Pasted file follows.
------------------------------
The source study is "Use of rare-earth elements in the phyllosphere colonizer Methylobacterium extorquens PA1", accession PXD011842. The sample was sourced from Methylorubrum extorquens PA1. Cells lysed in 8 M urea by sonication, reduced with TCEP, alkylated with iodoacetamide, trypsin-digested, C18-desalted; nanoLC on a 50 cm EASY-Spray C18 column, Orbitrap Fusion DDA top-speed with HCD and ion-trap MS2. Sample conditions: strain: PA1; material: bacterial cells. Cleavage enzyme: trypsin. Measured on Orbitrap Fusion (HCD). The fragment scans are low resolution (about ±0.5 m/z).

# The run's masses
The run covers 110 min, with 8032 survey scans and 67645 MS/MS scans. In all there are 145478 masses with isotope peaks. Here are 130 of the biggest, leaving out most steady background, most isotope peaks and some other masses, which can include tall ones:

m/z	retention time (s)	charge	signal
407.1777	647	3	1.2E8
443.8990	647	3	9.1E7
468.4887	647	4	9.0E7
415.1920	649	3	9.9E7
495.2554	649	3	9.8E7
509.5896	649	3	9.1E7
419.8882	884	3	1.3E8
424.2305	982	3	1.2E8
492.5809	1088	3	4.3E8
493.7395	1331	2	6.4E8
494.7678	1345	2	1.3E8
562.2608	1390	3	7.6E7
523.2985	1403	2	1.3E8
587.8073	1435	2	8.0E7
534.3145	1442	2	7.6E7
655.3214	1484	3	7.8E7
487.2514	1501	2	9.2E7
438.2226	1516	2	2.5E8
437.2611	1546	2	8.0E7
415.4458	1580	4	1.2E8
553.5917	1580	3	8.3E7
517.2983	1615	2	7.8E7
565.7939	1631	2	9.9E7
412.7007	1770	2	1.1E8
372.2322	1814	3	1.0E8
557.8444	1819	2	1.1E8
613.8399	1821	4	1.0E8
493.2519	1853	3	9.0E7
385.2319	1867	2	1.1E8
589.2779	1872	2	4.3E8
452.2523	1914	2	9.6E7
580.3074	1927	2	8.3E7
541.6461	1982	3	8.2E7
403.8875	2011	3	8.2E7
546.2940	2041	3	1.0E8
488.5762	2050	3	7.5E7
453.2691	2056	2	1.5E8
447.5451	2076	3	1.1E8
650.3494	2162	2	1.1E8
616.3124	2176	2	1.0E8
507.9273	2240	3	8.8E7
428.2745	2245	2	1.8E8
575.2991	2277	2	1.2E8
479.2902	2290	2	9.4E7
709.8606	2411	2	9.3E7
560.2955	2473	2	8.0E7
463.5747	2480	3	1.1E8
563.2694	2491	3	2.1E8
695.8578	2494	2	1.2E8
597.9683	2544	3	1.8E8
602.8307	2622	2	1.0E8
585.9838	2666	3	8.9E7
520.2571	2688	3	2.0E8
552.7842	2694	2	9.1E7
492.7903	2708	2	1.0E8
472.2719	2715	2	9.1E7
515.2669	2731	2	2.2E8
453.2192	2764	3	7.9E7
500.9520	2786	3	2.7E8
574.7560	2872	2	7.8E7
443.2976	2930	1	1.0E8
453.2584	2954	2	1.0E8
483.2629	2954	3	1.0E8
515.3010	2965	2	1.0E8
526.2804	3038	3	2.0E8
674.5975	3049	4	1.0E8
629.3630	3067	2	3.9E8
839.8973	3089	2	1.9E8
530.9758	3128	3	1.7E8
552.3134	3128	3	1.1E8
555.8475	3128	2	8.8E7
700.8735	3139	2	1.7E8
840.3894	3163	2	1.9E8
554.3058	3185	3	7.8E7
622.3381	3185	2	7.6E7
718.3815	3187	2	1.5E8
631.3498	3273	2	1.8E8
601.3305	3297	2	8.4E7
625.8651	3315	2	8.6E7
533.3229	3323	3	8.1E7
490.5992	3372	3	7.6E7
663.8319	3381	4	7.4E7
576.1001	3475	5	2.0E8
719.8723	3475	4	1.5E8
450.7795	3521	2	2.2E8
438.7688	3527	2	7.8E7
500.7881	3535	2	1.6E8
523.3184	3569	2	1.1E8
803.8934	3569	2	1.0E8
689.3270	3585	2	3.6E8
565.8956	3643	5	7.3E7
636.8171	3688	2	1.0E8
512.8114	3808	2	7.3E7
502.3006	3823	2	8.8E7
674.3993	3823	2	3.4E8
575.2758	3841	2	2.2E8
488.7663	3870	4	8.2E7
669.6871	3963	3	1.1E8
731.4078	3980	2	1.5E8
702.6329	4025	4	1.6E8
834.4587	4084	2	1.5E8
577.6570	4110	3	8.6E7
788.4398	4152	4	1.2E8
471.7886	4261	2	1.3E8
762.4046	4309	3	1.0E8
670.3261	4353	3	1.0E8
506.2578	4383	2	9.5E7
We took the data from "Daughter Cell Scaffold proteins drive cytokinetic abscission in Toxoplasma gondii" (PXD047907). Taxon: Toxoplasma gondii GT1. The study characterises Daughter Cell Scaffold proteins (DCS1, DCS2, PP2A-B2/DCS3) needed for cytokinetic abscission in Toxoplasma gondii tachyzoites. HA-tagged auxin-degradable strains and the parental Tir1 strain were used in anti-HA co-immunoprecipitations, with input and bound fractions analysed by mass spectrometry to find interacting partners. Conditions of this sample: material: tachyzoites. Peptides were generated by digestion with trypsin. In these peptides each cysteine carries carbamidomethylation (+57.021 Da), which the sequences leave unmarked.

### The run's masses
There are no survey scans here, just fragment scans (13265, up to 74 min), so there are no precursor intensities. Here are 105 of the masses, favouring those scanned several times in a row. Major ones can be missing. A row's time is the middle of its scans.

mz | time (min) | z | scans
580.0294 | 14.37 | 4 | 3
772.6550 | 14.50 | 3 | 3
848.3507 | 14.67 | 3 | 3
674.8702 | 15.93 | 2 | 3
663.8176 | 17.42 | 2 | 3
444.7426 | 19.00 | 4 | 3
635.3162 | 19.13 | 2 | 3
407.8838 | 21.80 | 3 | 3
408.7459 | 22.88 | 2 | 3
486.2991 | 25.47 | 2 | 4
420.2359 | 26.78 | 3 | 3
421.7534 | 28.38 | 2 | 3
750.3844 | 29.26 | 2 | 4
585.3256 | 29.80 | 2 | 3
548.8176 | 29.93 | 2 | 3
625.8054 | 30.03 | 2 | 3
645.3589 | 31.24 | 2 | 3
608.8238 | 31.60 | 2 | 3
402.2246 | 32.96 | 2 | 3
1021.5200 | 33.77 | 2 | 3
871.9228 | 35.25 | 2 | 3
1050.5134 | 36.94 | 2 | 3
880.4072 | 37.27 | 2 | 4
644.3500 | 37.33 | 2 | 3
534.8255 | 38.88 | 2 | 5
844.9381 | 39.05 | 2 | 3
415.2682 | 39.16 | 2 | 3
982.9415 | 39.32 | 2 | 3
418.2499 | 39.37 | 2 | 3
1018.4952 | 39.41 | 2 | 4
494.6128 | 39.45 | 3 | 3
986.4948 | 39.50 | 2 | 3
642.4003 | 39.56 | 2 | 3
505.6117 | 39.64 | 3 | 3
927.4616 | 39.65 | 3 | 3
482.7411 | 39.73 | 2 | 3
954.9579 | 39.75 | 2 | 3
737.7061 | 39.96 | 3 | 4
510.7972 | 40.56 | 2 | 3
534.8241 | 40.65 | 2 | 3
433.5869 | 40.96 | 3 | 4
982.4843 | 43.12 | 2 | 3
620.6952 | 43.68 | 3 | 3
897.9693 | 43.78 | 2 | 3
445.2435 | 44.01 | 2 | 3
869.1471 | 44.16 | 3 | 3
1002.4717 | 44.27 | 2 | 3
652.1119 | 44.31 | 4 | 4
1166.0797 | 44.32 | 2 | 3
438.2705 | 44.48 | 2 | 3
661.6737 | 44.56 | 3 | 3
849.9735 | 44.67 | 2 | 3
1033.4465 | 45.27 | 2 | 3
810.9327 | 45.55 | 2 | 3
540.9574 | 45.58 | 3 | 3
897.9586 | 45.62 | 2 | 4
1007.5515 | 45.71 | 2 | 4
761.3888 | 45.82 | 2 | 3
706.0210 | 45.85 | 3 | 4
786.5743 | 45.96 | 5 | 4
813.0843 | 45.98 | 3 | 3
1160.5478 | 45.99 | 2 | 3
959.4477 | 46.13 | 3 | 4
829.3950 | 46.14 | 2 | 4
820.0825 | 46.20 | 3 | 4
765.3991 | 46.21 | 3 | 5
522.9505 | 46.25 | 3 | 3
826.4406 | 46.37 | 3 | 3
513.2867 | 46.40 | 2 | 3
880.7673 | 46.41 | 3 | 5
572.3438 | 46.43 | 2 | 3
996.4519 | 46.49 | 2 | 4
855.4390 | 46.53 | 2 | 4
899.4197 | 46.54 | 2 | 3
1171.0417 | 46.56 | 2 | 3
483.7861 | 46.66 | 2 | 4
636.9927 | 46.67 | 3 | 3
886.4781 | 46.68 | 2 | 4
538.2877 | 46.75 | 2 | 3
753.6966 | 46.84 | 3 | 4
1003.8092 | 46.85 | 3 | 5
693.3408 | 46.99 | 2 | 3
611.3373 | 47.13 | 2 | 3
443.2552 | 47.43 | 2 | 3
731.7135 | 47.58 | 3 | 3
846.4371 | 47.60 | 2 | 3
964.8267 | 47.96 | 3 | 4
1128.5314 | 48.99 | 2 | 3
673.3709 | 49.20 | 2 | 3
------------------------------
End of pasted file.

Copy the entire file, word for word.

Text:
The source study is "Use of rare-earth elements in the phyllosphere colonizer Methylobacterium extorquens PA1", accession PXD011842. The sample was sourced from Methylorubrum extorquens PA1. Cells lysed in 8 M urea by sonication, reduced with TCEP, alkylated with iodoacetamide, trypsin-digested, C18-desalted; nanoLC on a 50 cm EASY-Spray C18 column, Orbitrap Fusion DDA top-speed with HCD and ion-trap MS2. Sample conditions: strain: PA1; material: bacterial cells. Cleavage enzyme: trypsin. Measured on Orbitrap Fusion (HCD). The fragment scans are low resolution (about ±0.5 m/z).

# The run's masses
The run covers 110 min, with 8032 survey scans and 67645 MS/MS scans. In all there are 145478 masses with isotope peaks. Here are 130 of the biggest, leaving out most steady background, most isotope peaks and some other masses, which can include tall ones:

m/z	retention time (s)	charge	signal
407.1777	647	3	1.2E8
443.8990	647	3	9.1E7
468.4887	647	4	9.0E7
415.1920	649	3	9.9E7
495.2554	649	3	9.8E7
509.5896	649	3	9.1E7
419.8882	884	3	1.3E8
424.2305	982	3	1.2E8
492.5809	1088	3	4.3E8
493.7395	1331	2	6.4E8
494.7678	1345	2	1.3E8
562.2608	1390	3	7.6E7
523.2985	1403	2	1.3E8
587.8073	1435	2	8.0E7
534.3145	1442	2	7.6E7
655.3214	1484	3	7.8E7
487.2514	1501	2	9.2E7
438.2226	1516	2	2.5E8
437.2611	1546	2	8.0E7
415.4458	1580	4	1.2E8
553.5917	1580	3	8.3E7
517.2983	1615	2	7.8E7
565.7939	1631	2	9.9E7
412.7007	1770	2	1.1E8
372.2322	1814	3	1.0E8
557.8444	1819	2	1.1E8
613.8399	1821	4	1.0E8
493.2519	1853	3	9.0E7
385.2319	1867	2	1.1E8
589.2779	1872	2	4.3E8
452.2523	1914	2	9.6E7
580.3074	1927	2	8.3E7
541.6461	1982	3	8.2E7
403.8875	2011	3	8.2E7
546.2940	2041	3	1.0E8
488.5762	2050	3	7.5E7
453.2691	2056	2	1.5E8
447.5451	2076	3	1.1E8
650.3494	2162	2	1.1E8
616.3124	2176	2	1.0E8
507.9273	2240	3	8.8E7
428.2745	2245	2	1.8E8
575.2991	2277	2	1.2E8
479.2902	2290	2	9.4E7
709.8606	2411	2	9.3E7
560.2955	2473	2	8.0E7
463.5747	2480	3	1.1E8
563.2694	2491	3	2.1E8
695.8578	2494	2	1.2E8
597.9683	2544	3	1.8E8
602.8307	2622	2	1.0E8
585.9838	2666	3	8.9E7
520.2571	2688	3	2.0E8
552.7842	2694	2	9.1E7
492.7903	2708	2	1.0E8
472.2719	2715	2	9.1E7
515.2669	2731	2	2.2E8
453.2192	2764	3	7.9E7
500.9520	2786	3	2.7E8
574.7560	2872	2	7.8E7
443.2976	2930	1	1.0E8
453.2584	2954	2	1.0E8
483.2629	2954	3	1.0E8
515.3010	2965	2	1.0E8
526.2804	3038	3	2.0E8
674.5975	3049	4	1.0E8
629.3630	3067	2	3.9E8
839.8973	3089	2	1.9E8
530.9758	3128	3	1.7E8
552.3134	3128	3	1.1E8
555.8475	3128	2	8.8E7
700.8735	3139	2	1.7E8
840.3894	3163	2	1.9E8
554.3058	3185	3	7.8E7
622.3381	3185	2	7.6E7
718.3815	3187	2	1.5E8
631.3498	3273	2	1.8E8
601.3305	3297	2	8.4E7
625.8651	3315	2	8.6E7
533.3229	3323	3	8.1E7
490.5992	3372	3	7.6E7
663.8319	3381	4	7.4E7
576.1001	3475	5	2.0E8
719.8723	3475	4	1.5E8
450.7795	3521	2	2.2E8
438.7688	3527	2	7.8E7
500.7881	3535	2	1.6E8
523.3184	3569	2	1.1E8
803.8934	3569	2	1.0E8
689.3270	3585	2	3.6E8
565.8956	3643	5	7.3E7
636.8171	3688	2	1.0E8
512.8114	3808	2	7.3E7
502.3006	3823	2	8.8E7
674.3993	3823	2	3.4E8
575.2758	3841	2	2.2E8
488.7663	3870	4	8.2E7
669.6871	3963	3	1.1E8
731.4078	3980	2	1.5E8
702.6329	4025	4	1.6E8
834.4587	4084	2	1.5E8
577.6570	4110	3	8.6E7
788.4398	4152	4	1.2E8
471.7886	4261	2	1.3E8
762.4046	4309	3	1.0E8
670.3261	4353	3	1.0E8
506.2578	4383	2	9.5E7
We took the data from "Daughter Cell Scaffold proteins drive cytokinetic abscission in Toxoplasma gondii" (PXD047907). Taxon: Toxoplasma gondii GT1. The study characterises Daughter Cell Scaffold proteins (DCS1, DCS2, PP2A-B2/DCS3) needed for cytokinetic abscission in Toxoplasma gondii tachyzoites. HA-tagged auxin-degradable strains and the parental Tir1 strain were used in anti-HA co-immunoprecipitations, with input and bound fractions analysed by mass spectrometry to find interacting partners. Conditions of this sample: material: tachyzoites. Peptides were generated by digestion with trypsin. In these peptides each cysteine carries carbamidomethylation (+57.021 Da), which the sequences leave unmarked.

### The run's masses
There are no survey scans here, just fragment scans (13265, up to 74 min), so there are no precursor intensities. Here are 105 of the masses, favouring those scanned several times in a row. Major ones can be missing. A row's time is the middle of its scans.

mz | time (min) | z | scans
580.0294 | 14.37 | 4 | 3
772.6550 | 14.50 | 3 | 3
848.3507 | 14.67 | 3 | 3
674.8702 | 15.93 | 2 | 3
663.8176 | 17.42 | 2 | 3
444.7426 | 19.00 | 4 | 3
635.3162 | 19.13 | 2 | 3
407.8838 | 21.80 | 3 | 3
408.7459 | 22.88 | 2 | 3
486.2991 | 25.47 | 2 | 4
420.2359 | 26.78 | 3 | 3
421.7534 | 28.38 | 2 | 3
750.3844 | 29.26 | 2 | 4
585.3256 | 29.80 | 2 | 3
548.8176 | 29.93 | 2 | 3
625.8054 | 30.03 | 2 | 3
645.3589 | 31.24 | 2 | 3
608.8238 | 31.60 | 2 | 3
402.2246 | 32.96 | 2 | 3
1021.5200 | 33.77 | 2 | 3
871.9228 | 35.25 | 2 | 3
1050.5134 | 36.94 | 2 | 3
880.4072 | 37.27 | 2 | 4
644.3500 | 37.33 | 2 | 3
534.8255 | 38.88 | 2 | 5
844.9381 | 39.05 | 2 | 3
415.2682 | 39.16 | 2 | 3
982.9415 | 39.32 | 2 | 3
418.2499 | 39.37 | 2 | 3
1018.4952 | 39.41 | 2 | 4
494.6128 | 39.45 | 3 | 3
986.4948 | 39.50 | 2 | 3
642.4003 | 39.56 | 2 | 3
505.6117 | 39.64 | 3 | 3
927.4616 | 39.65 | 3 | 3
482.7411 | 39.73 | 2 | 3
954.9579 | 39.75 | 2 | 3
737.7061 | 39.96 | 3 | 4
510.7972 | 40.56 | 2 | 3
534.8241 | 40.65 | 2 | 3
433.5869 | 40.96 | 3 | 4
982.4843 | 43.12 | 2 | 3
620.6952 | 43.68 | 3 | 3
897.9693 | 43.78 | 2 | 3
445.2435 | 44.01 | 2 | 3
869.1471 | 44.16 | 3 | 3
1002.4717 | 44.27 | 2 | 3
652.1119 | 44.31 | 4 | 4
1166.0797 | 44.32 | 2 | 3
438.2705 | 44.48 | 2 | 3
661.6737 | 44.56 | 3 | 3
849.9735 | 44.67 | 2 | 3
1033.4465 | 45.27 | 2 | 3
810.9327 | 45.55 | 2 | 3
540.9574 | 45.58 | 3 | 3
897.9586 | 45.62 | 2 | 4
1007.5515 | 45.71 | 2 | 4
761.3888 | 45.82 | 2 | 3
706.0210 | 45.85 | 3 | 4
786.5743 | 45.96 | 5 | 4
813.0843 | 45.98 | 3 | 3
1160.5478 | 45.99 | 2 | 3
959.4477 | 46.13 | 3 | 4
829.3950 | 46.14 | 2 | 4
820.0825 | 46.20 | 3 | 4
765.3991 | 46.21 | 3 | 5
522.9505 | 46.25 | 3 | 3
826.4406 | 46.37 | 3 | 3
513.2867 | 46.40 | 2 | 3
880.7673 | 46.41 | 3 | 5
572.3438 | 46.43 | 2 | 3
996.4519 | 46.49 | 2 | 4
855.4390 | 46.53 | 2 | 4
899.4197 | 46.54 | 2 | 3
1171.0417 | 46.56 | 2 | 3
483.7861 | 46.66 | 2 | 4
636.9927 | 46.67 | 3 | 3
886.4781 | 46.68 | 2 | 4
538.2877 | 46.75 | 2 | 3
753.6966 | 46.84 | 3 | 4
1003.8092 | 46.85 | 3 | 5
693.3408 | 46.99 | 2 | 3
611.3373 | 47.13 | 2 | 3
443.2552 | 47.43 | 2 | 3
731.7135 | 47.58 | 3 | 3
846.4371 | 47.60 | 2 | 3
964.8267 | 47.96 | 3 | 4
1128.5314 | 48.99 | 2 | 3
673.3709 | 49.20 | 2 | 3